He continued, “On the other hand, phubbing is less common among people who score high on ‘agreeableness,’ which psychologists define as striving to avoid conflict. Agreeable people make an effort to be polite and friendly in order to maintain social harmony.”

His suggestions for those who can’t stop looking at their phones is to disengage text and email message notices or to put the phone on airplane mode. That switches off the phone’s connection to Wi-Fi and cellular networks.

There are exceptions when being a phubber is legit but I think you should announce your reason when you sit down. If you’re expecting to hear from a client, customer, sick friend or relative or colleague about a deadline-driven project say so.

Do you care if your dining companion keeps checking his/her phone? Do you apologize if/when you do it?


Image by Anastasia Gepp from Pixabay

Service of Technology: What I love and Dislike about Texting

Monday, March 2nd, 2020

“Although we are separated in miles, we have the internet.” An 84 year old wrote this about her 6.5 decade friendships. She was responding to reporter Andrea Petersen’s Wall Street Journal article about the service of friendship and her letter, and those of other readers, made up a subsequent article.

My mother was an early adapter of gadgets and fan of the Internet. She felt independent with the help of her laptop in spite of physical constraints that eliminated her ability to go out alone and shop in person. In her late 80s she became a member of chat groups and she bought gifts online. Mom died 20 years ago so she didn’t have a Smartphone. But her example and that of the 84 year old in the first paragraph is clear: stay abreast of technology whether or not you need it for work, or you’ll miss out. You know it or you wouldn’t be reading this post but I suspect many still don’t.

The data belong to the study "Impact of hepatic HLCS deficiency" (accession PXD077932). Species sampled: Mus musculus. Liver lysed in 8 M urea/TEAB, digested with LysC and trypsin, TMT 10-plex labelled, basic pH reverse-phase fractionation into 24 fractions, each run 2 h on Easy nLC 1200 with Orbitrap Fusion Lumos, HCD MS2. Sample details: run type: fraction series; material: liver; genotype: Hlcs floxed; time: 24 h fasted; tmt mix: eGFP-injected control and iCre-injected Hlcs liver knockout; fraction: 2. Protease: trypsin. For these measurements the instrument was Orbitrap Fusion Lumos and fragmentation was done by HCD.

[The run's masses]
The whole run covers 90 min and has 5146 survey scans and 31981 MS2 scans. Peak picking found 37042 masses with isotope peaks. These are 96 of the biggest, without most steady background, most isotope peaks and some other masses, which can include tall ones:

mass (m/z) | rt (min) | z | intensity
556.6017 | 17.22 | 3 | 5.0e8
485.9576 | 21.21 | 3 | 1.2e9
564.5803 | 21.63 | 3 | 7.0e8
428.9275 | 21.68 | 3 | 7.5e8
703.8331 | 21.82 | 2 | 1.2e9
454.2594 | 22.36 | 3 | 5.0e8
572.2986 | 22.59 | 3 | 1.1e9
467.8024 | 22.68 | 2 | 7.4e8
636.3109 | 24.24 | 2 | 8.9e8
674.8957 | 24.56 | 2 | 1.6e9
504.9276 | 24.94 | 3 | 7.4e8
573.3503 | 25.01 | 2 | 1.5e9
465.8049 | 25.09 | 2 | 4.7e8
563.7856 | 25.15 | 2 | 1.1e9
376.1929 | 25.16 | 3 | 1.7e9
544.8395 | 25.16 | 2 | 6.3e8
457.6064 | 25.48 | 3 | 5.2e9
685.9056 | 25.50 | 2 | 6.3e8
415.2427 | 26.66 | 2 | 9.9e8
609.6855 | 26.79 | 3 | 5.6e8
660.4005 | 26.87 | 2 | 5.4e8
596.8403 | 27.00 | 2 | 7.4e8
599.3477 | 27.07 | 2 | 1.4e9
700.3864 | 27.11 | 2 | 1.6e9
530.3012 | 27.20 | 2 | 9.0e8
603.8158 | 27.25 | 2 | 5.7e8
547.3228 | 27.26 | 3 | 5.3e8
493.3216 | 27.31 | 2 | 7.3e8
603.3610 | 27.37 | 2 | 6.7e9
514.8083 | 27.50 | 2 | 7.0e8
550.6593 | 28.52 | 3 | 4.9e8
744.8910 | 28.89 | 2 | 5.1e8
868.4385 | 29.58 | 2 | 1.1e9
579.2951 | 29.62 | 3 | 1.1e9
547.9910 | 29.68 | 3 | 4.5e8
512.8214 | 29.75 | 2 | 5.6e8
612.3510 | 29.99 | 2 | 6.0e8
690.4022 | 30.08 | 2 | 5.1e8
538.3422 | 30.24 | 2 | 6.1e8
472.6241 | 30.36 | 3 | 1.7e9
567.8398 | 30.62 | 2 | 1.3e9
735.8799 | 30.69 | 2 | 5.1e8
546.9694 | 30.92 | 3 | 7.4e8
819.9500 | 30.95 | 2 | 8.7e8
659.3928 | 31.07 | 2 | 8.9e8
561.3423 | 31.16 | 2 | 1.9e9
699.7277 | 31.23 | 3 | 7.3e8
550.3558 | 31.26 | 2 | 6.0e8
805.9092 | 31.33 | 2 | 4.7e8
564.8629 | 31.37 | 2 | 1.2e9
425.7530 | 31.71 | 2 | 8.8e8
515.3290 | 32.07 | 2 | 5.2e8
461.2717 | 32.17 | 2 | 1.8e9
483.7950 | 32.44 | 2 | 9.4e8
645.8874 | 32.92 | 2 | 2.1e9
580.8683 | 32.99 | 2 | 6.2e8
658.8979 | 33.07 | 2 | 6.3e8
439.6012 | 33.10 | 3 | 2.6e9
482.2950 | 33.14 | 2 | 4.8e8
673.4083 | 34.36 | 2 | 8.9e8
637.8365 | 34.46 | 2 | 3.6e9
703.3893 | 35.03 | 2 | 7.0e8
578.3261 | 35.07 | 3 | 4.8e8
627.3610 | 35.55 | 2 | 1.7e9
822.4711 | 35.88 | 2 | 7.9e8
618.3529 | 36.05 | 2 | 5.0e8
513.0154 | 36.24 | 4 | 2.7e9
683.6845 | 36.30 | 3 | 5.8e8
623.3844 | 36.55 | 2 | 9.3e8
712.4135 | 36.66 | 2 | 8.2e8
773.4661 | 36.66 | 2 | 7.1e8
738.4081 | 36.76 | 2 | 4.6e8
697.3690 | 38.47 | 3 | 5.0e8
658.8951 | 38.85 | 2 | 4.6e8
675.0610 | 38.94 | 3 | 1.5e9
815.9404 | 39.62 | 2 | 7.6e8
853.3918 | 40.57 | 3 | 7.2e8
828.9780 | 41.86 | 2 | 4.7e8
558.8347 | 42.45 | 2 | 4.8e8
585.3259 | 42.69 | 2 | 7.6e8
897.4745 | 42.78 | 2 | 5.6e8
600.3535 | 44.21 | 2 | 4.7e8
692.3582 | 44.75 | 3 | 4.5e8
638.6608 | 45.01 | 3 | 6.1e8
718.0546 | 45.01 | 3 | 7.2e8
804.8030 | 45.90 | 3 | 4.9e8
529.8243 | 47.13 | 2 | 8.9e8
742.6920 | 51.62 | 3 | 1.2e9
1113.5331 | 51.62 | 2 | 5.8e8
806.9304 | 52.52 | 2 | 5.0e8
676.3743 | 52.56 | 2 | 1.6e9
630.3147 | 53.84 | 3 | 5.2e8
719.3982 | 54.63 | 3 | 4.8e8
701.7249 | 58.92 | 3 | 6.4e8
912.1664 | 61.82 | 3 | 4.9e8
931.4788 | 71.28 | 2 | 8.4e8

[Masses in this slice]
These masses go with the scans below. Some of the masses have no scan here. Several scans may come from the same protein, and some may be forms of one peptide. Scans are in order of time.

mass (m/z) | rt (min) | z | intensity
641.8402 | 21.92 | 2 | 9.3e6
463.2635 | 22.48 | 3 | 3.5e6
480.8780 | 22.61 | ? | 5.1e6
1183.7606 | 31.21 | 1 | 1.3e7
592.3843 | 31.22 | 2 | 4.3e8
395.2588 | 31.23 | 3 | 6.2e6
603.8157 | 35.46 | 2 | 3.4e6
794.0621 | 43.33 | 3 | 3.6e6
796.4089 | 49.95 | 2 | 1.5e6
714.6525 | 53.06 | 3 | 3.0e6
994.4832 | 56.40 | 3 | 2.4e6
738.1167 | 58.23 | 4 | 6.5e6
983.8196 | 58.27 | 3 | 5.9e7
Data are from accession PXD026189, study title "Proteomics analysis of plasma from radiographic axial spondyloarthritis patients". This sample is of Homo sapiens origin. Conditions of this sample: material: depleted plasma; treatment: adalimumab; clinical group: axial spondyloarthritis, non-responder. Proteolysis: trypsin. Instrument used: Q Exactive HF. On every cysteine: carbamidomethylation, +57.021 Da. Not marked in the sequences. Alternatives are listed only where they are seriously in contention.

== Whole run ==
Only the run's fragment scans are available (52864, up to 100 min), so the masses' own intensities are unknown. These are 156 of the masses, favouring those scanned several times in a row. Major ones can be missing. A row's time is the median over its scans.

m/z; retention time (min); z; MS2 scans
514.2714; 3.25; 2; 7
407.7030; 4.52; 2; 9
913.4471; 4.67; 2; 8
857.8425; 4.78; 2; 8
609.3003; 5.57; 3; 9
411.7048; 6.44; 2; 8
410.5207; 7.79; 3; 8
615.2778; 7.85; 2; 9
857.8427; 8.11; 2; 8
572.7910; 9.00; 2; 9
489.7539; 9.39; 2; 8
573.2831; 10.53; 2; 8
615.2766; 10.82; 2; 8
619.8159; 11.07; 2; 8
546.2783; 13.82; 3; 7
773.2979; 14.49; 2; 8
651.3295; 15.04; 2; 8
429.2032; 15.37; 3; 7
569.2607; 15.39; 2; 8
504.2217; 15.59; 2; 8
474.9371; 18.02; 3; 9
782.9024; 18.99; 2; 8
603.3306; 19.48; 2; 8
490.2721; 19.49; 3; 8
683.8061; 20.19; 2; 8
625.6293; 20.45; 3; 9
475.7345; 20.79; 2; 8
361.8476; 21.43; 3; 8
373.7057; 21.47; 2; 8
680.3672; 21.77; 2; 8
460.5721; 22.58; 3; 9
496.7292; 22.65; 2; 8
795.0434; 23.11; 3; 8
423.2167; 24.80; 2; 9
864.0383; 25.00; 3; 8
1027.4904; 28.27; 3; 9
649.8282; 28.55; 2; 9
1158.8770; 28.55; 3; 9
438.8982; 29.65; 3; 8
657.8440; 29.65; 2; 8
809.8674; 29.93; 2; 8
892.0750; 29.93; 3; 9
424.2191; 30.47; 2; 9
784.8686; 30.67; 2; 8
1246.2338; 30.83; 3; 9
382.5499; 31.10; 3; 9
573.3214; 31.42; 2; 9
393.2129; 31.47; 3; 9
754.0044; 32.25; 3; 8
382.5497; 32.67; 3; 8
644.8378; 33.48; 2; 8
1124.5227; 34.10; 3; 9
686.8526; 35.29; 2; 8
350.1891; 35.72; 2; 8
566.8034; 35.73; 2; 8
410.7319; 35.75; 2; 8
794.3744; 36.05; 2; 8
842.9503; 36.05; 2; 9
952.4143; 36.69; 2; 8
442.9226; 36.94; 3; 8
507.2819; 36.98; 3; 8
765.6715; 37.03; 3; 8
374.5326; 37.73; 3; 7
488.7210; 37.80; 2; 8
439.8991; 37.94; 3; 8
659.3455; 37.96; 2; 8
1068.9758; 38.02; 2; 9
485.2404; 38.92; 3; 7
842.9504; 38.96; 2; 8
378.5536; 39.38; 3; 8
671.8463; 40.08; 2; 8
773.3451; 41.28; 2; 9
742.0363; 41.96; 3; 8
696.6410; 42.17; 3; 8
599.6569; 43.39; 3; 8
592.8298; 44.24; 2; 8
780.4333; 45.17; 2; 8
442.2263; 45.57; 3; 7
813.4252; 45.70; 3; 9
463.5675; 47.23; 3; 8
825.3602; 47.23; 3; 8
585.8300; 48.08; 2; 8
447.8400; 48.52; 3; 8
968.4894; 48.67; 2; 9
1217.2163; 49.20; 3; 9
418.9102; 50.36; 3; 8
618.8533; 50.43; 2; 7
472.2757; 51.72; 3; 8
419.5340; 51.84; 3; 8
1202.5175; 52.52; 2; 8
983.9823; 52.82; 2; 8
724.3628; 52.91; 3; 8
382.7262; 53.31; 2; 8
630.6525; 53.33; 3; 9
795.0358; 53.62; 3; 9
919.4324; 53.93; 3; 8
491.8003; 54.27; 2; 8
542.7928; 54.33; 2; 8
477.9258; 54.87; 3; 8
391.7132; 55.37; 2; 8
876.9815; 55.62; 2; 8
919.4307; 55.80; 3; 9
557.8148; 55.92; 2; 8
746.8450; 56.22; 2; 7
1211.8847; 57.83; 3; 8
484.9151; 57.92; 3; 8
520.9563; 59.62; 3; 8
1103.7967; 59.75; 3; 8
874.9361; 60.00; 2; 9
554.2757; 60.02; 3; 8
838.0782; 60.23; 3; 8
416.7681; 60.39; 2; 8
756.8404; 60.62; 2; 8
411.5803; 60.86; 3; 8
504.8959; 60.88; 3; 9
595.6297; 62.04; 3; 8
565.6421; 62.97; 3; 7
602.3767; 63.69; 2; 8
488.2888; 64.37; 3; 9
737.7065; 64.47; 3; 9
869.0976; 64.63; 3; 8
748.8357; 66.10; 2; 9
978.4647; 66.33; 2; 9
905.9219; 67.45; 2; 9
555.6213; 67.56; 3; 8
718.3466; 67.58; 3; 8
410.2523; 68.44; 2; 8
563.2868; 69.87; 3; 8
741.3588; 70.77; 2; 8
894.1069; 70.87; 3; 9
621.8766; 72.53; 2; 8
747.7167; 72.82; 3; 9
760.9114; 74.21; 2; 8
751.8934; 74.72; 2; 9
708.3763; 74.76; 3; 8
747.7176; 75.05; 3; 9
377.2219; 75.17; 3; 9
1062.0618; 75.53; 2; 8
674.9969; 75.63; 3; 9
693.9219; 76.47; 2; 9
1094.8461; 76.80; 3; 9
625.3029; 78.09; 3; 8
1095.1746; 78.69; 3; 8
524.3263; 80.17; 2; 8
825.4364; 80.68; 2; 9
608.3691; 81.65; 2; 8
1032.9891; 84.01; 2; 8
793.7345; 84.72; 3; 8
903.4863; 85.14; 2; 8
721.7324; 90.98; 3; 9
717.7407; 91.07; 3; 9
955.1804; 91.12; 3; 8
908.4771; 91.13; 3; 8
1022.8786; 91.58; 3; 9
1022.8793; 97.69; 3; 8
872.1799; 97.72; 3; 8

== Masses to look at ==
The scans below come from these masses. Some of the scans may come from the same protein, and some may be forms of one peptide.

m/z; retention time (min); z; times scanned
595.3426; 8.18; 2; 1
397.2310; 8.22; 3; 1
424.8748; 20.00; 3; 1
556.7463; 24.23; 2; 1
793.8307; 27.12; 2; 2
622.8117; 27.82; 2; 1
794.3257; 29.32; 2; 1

My friends who don’t email or text don’t much hear from me these days. I find it a quick and easy way to stay in touch and share thoughts and news.

At first I avoided texting. I haven’t mastered the dictation option on my phone because it takes me so long to correct all the mistakes that happen when my phone’s ears mishear me. It’s often faster to type. The tiny keyboard combined with my big fingers still makes typing on the device a challenge.

Outweighing this hassle are many benefits starting with the freedom it gives me to be responsive to clients and friends who need to reach me quickly regardless of where I am.

So I’m an enthusiast.

When I watch a debate, the Oscars, a sports event or visit a museum exhibition I’m a text away from a friend with whom to share my reactions and opinions and seconds away from hearing theirs. They can respond when they want–I’m not interrupting them with a phone call–and yet it’s as though they are in the room with me or walking with me in a museum or trade show or store.

Do you text? Do you make it a point to stay abreast of technology? Do you know people who don’t write emails or text?  I wasn’t able to ascertain if currently there’s an app for the visually impaired to hear a tweet. That would be something to chirp about, don’t you think?